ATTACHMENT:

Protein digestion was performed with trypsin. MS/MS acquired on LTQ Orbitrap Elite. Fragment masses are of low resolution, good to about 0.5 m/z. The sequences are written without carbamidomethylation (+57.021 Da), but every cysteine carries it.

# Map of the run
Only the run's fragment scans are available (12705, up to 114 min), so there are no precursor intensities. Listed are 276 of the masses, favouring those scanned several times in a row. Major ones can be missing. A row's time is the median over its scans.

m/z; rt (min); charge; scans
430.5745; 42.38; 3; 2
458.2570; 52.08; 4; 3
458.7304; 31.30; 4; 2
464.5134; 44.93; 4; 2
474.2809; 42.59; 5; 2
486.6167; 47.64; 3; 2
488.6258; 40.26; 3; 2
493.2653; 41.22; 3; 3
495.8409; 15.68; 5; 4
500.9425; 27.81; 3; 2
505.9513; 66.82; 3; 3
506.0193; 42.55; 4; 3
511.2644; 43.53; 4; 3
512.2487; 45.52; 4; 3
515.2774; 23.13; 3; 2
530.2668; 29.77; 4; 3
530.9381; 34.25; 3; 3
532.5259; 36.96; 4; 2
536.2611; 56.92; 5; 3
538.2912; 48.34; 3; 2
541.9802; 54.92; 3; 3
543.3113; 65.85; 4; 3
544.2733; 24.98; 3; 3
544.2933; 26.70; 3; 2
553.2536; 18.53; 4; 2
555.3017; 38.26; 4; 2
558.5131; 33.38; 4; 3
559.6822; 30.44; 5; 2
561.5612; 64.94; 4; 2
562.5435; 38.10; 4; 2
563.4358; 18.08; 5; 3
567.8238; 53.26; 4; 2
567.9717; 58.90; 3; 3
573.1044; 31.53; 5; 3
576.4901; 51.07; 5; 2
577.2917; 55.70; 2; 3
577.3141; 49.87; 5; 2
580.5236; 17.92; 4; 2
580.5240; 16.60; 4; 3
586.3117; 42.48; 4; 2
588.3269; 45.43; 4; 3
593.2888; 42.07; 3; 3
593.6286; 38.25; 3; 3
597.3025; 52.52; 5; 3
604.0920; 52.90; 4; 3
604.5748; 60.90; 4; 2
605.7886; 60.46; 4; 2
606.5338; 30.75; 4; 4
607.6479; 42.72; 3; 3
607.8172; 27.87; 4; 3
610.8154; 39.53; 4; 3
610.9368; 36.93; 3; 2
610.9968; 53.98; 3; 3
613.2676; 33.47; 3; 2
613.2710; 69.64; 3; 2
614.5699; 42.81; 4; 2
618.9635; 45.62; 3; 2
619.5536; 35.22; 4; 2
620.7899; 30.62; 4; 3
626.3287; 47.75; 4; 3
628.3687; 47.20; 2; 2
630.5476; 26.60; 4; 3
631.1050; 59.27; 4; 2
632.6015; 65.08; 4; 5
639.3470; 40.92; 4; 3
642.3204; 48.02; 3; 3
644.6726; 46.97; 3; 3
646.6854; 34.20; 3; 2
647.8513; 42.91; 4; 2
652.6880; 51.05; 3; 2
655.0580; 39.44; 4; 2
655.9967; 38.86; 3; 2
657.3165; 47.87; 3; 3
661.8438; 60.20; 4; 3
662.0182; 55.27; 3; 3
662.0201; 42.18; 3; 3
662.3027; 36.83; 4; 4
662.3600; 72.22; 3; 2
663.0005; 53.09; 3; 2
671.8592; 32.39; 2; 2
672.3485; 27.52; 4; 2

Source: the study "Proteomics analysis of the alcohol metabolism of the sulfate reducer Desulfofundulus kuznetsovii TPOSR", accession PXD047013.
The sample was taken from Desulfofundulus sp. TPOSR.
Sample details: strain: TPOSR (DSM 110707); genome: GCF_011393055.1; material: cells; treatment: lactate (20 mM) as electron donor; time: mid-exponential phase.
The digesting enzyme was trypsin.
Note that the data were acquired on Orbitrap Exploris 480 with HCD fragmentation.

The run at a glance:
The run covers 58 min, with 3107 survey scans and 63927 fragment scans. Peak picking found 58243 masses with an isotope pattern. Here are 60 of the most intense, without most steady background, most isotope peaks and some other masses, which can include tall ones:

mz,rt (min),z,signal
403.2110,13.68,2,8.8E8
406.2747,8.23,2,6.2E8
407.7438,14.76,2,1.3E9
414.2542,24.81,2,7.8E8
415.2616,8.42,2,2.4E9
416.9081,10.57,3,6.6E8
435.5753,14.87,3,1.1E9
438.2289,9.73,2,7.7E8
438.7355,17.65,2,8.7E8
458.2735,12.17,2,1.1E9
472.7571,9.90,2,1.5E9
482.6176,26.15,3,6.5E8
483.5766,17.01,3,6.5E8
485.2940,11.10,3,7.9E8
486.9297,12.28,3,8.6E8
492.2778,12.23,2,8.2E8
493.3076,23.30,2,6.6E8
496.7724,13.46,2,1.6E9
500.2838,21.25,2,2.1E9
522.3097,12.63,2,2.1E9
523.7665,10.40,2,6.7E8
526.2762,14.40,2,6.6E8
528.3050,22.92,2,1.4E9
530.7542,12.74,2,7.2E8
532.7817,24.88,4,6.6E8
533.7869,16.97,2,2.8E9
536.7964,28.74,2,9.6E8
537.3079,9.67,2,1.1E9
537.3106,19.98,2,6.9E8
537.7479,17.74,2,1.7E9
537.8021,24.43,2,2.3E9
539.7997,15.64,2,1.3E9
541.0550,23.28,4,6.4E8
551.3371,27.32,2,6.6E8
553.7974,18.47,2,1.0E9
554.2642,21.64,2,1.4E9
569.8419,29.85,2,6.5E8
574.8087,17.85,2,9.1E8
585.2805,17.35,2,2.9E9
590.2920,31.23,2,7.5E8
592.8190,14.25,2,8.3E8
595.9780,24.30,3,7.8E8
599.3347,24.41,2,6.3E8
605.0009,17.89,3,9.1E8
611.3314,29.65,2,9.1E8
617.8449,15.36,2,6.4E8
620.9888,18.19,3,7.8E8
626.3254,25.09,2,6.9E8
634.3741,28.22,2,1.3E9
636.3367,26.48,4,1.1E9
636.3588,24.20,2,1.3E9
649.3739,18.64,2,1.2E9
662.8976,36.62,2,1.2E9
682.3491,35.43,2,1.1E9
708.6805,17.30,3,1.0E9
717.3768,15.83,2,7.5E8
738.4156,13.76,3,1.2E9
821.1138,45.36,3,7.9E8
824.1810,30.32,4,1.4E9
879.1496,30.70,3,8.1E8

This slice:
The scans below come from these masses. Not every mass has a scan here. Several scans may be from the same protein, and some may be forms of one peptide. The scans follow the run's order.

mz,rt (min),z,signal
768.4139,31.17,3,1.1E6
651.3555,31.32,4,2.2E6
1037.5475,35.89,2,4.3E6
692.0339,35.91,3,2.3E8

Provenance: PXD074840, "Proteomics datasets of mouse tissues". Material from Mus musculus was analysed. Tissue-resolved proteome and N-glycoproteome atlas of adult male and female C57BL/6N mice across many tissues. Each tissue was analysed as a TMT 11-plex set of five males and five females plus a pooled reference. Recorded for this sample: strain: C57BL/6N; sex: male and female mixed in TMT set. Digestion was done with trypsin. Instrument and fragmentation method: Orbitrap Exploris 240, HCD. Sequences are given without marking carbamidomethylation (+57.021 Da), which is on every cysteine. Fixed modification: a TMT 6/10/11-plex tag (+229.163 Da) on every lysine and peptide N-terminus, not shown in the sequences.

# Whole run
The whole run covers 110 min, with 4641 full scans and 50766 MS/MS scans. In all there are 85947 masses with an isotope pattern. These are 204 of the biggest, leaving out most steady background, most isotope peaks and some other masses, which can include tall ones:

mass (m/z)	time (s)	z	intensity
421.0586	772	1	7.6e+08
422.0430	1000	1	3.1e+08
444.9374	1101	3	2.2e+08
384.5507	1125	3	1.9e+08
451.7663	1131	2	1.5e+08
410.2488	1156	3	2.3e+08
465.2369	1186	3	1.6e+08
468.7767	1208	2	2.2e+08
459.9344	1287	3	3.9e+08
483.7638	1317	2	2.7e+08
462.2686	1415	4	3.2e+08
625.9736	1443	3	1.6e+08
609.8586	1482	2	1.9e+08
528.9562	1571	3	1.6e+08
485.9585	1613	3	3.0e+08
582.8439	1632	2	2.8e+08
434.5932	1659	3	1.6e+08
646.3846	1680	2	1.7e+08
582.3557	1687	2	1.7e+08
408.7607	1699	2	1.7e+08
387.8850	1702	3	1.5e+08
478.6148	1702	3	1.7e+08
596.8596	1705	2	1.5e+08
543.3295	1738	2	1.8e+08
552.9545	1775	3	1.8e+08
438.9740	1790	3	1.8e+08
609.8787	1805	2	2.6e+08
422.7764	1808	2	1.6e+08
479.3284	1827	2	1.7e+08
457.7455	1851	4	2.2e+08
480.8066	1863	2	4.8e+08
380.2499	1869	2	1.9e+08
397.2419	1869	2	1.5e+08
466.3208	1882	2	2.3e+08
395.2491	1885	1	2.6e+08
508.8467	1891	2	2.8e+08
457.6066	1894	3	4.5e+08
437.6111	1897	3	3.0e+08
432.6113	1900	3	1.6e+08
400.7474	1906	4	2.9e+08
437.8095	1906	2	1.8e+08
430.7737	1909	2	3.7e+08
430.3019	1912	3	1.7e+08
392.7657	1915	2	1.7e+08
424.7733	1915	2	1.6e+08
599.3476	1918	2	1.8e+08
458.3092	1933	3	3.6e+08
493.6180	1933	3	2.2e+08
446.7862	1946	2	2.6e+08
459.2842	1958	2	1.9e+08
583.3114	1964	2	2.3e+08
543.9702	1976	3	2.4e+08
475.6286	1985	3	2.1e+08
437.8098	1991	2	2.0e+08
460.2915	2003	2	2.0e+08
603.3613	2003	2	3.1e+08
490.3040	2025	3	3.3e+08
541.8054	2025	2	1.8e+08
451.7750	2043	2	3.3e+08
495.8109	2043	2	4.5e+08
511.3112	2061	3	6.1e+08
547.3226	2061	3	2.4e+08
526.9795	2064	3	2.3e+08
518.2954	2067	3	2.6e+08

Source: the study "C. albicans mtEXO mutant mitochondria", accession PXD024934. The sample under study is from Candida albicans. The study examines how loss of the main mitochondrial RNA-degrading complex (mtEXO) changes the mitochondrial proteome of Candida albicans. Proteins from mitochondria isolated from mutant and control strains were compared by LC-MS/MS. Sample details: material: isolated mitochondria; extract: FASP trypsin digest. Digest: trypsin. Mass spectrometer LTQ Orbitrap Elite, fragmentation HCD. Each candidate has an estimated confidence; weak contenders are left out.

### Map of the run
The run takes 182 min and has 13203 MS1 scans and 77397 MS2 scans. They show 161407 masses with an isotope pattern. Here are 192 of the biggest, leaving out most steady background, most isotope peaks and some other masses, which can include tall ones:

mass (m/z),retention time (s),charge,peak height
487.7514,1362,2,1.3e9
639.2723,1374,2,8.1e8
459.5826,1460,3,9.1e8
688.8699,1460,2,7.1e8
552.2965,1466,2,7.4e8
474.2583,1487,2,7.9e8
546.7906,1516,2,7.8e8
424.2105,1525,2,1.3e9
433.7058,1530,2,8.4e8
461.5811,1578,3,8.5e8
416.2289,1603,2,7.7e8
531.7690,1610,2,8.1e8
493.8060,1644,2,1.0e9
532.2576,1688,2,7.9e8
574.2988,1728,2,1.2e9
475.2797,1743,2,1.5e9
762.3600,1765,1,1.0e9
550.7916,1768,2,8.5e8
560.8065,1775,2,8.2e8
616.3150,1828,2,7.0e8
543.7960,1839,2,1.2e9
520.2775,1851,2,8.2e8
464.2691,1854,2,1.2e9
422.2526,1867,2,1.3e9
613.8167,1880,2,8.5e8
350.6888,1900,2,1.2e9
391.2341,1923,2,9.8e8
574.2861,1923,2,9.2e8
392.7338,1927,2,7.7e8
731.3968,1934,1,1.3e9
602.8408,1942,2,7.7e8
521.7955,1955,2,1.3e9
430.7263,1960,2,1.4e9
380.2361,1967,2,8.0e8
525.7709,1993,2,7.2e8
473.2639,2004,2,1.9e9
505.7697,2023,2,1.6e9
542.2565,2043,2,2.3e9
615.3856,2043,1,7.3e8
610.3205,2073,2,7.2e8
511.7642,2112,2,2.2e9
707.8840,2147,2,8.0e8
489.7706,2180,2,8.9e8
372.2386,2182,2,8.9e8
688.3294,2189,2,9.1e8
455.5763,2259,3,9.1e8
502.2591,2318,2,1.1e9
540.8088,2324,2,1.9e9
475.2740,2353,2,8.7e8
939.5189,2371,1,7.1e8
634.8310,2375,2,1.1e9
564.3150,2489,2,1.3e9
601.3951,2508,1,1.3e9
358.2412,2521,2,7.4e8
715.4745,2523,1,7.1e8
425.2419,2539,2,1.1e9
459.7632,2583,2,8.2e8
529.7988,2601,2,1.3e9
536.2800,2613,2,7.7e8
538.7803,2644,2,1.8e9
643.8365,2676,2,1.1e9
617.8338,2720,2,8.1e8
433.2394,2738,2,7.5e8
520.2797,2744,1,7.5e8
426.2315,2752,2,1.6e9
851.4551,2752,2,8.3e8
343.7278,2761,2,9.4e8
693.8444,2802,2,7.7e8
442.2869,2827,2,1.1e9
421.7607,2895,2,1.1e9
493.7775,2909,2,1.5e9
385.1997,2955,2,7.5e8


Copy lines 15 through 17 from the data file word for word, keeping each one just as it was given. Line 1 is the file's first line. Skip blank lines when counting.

505.9513; 66.82; 3; 3
506.0193; 42.55; 4; 3
511.2644; 43.53; 4; 3